Ads Are Like Weeds
In botany we were taught how plants invade new environments quickly. Anywhere that there is light, water and a few nutrients, plants will fill the space, a new gap in the canopy, a fire, a flood. Anything that creates a niche, plant life will fill.
Of course this is how biology works. Species compete, reproduce and adapt.
Yet, when this happens in a man-made environment like a garden, where we are deliberately trying to create space, the invading plants are known as weeds. So what is a weed? It is really just an unwanted wild plant that invades a space created in a garden.
So why is this relevant for advertising? Well, it’s just a nice analogy. Advertising tends to fill any available space: just look at what’s happened to the online world, every conceivable digital ad format, shape and size has evolved to fill every available niche.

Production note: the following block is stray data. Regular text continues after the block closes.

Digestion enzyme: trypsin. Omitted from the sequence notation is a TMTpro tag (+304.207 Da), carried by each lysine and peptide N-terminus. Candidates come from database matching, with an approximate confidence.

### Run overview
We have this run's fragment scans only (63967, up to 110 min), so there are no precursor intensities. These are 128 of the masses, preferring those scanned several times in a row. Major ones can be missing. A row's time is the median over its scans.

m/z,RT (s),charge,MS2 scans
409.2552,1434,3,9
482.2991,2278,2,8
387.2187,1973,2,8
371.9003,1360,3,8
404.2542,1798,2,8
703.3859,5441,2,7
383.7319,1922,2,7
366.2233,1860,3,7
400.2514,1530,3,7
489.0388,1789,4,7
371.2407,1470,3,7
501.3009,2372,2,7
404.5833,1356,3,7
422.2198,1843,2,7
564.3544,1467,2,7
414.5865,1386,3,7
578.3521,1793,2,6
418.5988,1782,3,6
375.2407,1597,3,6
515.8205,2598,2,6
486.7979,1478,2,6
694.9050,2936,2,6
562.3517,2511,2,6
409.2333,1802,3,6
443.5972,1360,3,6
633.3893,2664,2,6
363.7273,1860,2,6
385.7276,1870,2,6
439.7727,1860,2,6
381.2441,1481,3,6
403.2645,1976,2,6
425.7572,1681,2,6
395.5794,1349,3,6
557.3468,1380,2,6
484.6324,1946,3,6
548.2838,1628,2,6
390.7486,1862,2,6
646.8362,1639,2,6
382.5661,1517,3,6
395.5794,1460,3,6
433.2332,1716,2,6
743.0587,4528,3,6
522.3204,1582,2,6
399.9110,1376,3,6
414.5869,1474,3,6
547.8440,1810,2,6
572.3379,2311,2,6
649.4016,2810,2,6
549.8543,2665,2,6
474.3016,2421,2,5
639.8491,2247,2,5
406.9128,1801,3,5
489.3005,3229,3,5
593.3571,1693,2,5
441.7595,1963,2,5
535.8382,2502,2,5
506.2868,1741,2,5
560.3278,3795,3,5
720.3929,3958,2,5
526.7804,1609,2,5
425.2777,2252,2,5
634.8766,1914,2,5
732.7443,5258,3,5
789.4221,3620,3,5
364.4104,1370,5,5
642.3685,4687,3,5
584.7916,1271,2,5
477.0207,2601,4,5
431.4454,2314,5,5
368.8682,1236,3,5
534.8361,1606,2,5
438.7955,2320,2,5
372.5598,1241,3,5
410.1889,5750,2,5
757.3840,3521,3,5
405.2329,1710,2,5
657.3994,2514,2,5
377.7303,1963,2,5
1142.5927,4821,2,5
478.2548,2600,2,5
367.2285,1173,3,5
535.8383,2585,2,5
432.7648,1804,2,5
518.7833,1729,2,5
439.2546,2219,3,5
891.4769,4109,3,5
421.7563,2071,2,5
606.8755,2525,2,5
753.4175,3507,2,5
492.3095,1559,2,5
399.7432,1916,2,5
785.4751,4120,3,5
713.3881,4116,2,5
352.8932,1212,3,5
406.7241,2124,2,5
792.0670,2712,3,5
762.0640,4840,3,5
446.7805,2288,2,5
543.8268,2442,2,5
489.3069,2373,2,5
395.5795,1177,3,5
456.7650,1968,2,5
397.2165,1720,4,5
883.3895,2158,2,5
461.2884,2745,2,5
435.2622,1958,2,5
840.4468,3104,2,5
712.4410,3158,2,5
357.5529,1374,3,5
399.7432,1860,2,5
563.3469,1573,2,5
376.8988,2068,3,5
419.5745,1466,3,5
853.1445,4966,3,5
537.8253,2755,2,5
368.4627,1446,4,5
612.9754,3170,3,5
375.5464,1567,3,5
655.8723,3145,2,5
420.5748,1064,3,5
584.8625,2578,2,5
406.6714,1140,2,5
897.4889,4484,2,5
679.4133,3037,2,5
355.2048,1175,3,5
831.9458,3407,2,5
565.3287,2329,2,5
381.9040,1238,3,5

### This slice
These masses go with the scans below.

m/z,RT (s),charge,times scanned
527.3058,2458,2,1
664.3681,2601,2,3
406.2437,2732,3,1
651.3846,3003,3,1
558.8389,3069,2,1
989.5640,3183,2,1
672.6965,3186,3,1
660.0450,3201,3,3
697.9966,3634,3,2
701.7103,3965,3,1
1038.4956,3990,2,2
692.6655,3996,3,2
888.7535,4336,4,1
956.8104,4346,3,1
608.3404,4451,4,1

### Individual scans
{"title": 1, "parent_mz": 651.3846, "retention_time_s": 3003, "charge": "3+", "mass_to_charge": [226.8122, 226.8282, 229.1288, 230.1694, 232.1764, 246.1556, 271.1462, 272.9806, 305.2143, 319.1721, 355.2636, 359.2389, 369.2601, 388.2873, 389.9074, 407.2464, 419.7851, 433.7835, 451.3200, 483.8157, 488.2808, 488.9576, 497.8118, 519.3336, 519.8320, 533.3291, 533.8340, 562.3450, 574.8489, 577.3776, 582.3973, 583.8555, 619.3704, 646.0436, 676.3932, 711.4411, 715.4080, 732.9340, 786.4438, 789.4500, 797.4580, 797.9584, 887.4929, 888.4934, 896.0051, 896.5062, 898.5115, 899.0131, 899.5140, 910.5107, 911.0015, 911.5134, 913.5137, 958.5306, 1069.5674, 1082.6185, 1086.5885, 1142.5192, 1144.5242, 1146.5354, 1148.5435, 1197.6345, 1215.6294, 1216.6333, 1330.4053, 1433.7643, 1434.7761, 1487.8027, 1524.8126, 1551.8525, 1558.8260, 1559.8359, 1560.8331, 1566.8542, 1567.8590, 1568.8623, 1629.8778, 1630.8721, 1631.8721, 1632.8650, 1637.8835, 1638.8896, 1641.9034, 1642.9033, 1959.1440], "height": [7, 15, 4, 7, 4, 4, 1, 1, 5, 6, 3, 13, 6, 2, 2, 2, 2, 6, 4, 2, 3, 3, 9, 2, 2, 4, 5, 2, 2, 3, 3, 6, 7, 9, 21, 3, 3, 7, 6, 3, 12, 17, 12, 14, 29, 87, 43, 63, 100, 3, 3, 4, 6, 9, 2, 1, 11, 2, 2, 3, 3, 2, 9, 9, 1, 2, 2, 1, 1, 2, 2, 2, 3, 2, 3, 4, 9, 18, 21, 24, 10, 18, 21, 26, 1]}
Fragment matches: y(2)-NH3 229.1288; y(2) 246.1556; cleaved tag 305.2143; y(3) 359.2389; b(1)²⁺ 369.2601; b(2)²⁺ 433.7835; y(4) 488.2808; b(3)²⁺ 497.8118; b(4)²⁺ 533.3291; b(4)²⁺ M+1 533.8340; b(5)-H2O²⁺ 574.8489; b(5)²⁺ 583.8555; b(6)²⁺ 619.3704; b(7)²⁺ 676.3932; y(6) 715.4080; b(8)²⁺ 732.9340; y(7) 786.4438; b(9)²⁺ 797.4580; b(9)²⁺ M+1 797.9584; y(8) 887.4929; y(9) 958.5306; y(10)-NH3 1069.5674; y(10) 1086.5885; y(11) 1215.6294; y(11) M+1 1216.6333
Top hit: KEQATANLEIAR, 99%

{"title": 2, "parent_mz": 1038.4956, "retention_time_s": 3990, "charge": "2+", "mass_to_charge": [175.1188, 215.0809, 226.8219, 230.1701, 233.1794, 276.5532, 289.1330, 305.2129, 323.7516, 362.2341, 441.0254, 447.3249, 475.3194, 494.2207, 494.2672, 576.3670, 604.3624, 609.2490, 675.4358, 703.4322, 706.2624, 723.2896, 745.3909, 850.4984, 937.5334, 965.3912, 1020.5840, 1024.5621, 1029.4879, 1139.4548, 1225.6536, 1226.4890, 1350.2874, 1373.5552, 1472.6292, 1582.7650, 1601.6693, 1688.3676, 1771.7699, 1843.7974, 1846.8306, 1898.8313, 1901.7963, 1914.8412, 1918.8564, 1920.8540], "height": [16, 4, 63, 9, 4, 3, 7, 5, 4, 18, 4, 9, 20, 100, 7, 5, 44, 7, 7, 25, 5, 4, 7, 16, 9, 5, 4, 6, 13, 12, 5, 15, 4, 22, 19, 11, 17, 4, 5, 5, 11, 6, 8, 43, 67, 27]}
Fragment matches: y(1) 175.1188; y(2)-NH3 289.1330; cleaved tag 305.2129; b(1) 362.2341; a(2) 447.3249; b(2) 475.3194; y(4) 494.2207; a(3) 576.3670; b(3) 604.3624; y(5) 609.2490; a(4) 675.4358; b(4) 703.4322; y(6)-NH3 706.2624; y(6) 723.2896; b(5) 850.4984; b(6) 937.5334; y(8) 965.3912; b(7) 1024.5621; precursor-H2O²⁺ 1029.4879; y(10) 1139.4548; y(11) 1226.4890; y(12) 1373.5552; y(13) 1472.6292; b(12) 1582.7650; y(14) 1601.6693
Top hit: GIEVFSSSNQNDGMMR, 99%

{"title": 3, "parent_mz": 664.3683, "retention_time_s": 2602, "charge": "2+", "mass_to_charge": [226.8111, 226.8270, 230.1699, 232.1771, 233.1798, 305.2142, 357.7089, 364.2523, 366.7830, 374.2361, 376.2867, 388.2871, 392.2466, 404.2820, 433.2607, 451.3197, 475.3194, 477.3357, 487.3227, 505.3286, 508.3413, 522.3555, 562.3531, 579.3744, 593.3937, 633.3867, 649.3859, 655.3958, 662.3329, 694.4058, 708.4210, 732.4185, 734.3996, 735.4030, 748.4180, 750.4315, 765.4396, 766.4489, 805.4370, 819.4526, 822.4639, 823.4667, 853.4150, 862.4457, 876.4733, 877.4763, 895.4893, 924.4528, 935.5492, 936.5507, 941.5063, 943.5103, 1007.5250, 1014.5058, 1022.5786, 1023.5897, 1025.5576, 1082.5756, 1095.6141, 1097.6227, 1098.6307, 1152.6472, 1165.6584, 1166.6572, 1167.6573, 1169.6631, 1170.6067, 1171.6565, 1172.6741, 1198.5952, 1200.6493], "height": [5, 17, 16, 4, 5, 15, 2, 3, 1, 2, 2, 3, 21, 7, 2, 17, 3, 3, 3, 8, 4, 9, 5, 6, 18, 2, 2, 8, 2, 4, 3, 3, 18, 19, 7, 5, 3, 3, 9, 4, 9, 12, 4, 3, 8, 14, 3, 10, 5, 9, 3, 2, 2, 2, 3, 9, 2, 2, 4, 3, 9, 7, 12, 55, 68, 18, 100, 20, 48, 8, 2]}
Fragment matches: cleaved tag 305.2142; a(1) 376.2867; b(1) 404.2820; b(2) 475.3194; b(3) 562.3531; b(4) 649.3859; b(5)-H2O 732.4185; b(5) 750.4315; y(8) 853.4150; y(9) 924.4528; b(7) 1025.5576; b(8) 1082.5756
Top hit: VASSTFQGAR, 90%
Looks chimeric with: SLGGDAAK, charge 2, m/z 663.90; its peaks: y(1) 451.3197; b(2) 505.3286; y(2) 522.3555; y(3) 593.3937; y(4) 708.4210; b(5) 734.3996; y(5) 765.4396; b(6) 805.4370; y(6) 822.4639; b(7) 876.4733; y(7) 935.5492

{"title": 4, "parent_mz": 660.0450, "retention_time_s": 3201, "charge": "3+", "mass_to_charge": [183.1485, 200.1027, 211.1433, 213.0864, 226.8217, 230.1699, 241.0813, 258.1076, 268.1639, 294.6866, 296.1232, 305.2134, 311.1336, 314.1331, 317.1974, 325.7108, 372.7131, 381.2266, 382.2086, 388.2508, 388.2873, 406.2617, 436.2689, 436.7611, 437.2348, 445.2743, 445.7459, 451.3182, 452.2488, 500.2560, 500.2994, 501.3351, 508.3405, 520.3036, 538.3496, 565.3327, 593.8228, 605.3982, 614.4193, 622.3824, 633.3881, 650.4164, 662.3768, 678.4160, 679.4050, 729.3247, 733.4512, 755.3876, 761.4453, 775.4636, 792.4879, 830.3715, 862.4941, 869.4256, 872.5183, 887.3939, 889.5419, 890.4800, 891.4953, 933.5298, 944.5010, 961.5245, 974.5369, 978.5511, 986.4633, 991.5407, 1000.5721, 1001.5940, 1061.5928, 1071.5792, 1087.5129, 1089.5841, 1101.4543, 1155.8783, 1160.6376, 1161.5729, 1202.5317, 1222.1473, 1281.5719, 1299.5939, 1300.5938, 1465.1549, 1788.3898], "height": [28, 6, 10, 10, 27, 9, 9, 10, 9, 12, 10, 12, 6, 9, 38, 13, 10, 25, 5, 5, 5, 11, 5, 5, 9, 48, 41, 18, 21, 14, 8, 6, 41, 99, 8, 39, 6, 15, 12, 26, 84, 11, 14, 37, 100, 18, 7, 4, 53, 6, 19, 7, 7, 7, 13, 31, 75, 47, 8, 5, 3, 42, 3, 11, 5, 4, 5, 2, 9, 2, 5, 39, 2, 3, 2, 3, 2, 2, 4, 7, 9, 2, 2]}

Some of these ads are wanted, well targeted and relevant. But most aren’t, they are just invading space. They are advertising weeds, irrelevant, unwanted and irritating. And just like garden weeds the problem is often not with the ads themselves, it’s just they are in the wrong space at the wrong time in an environment where they are not wanted.
Advertisers should think like botanists. Don’t just judge the plant, judge the environment too. Ask yourselves if you are propagating advertising weeds rather than nurturing a brand garden. And if you are, put the hard work in to get rid of them.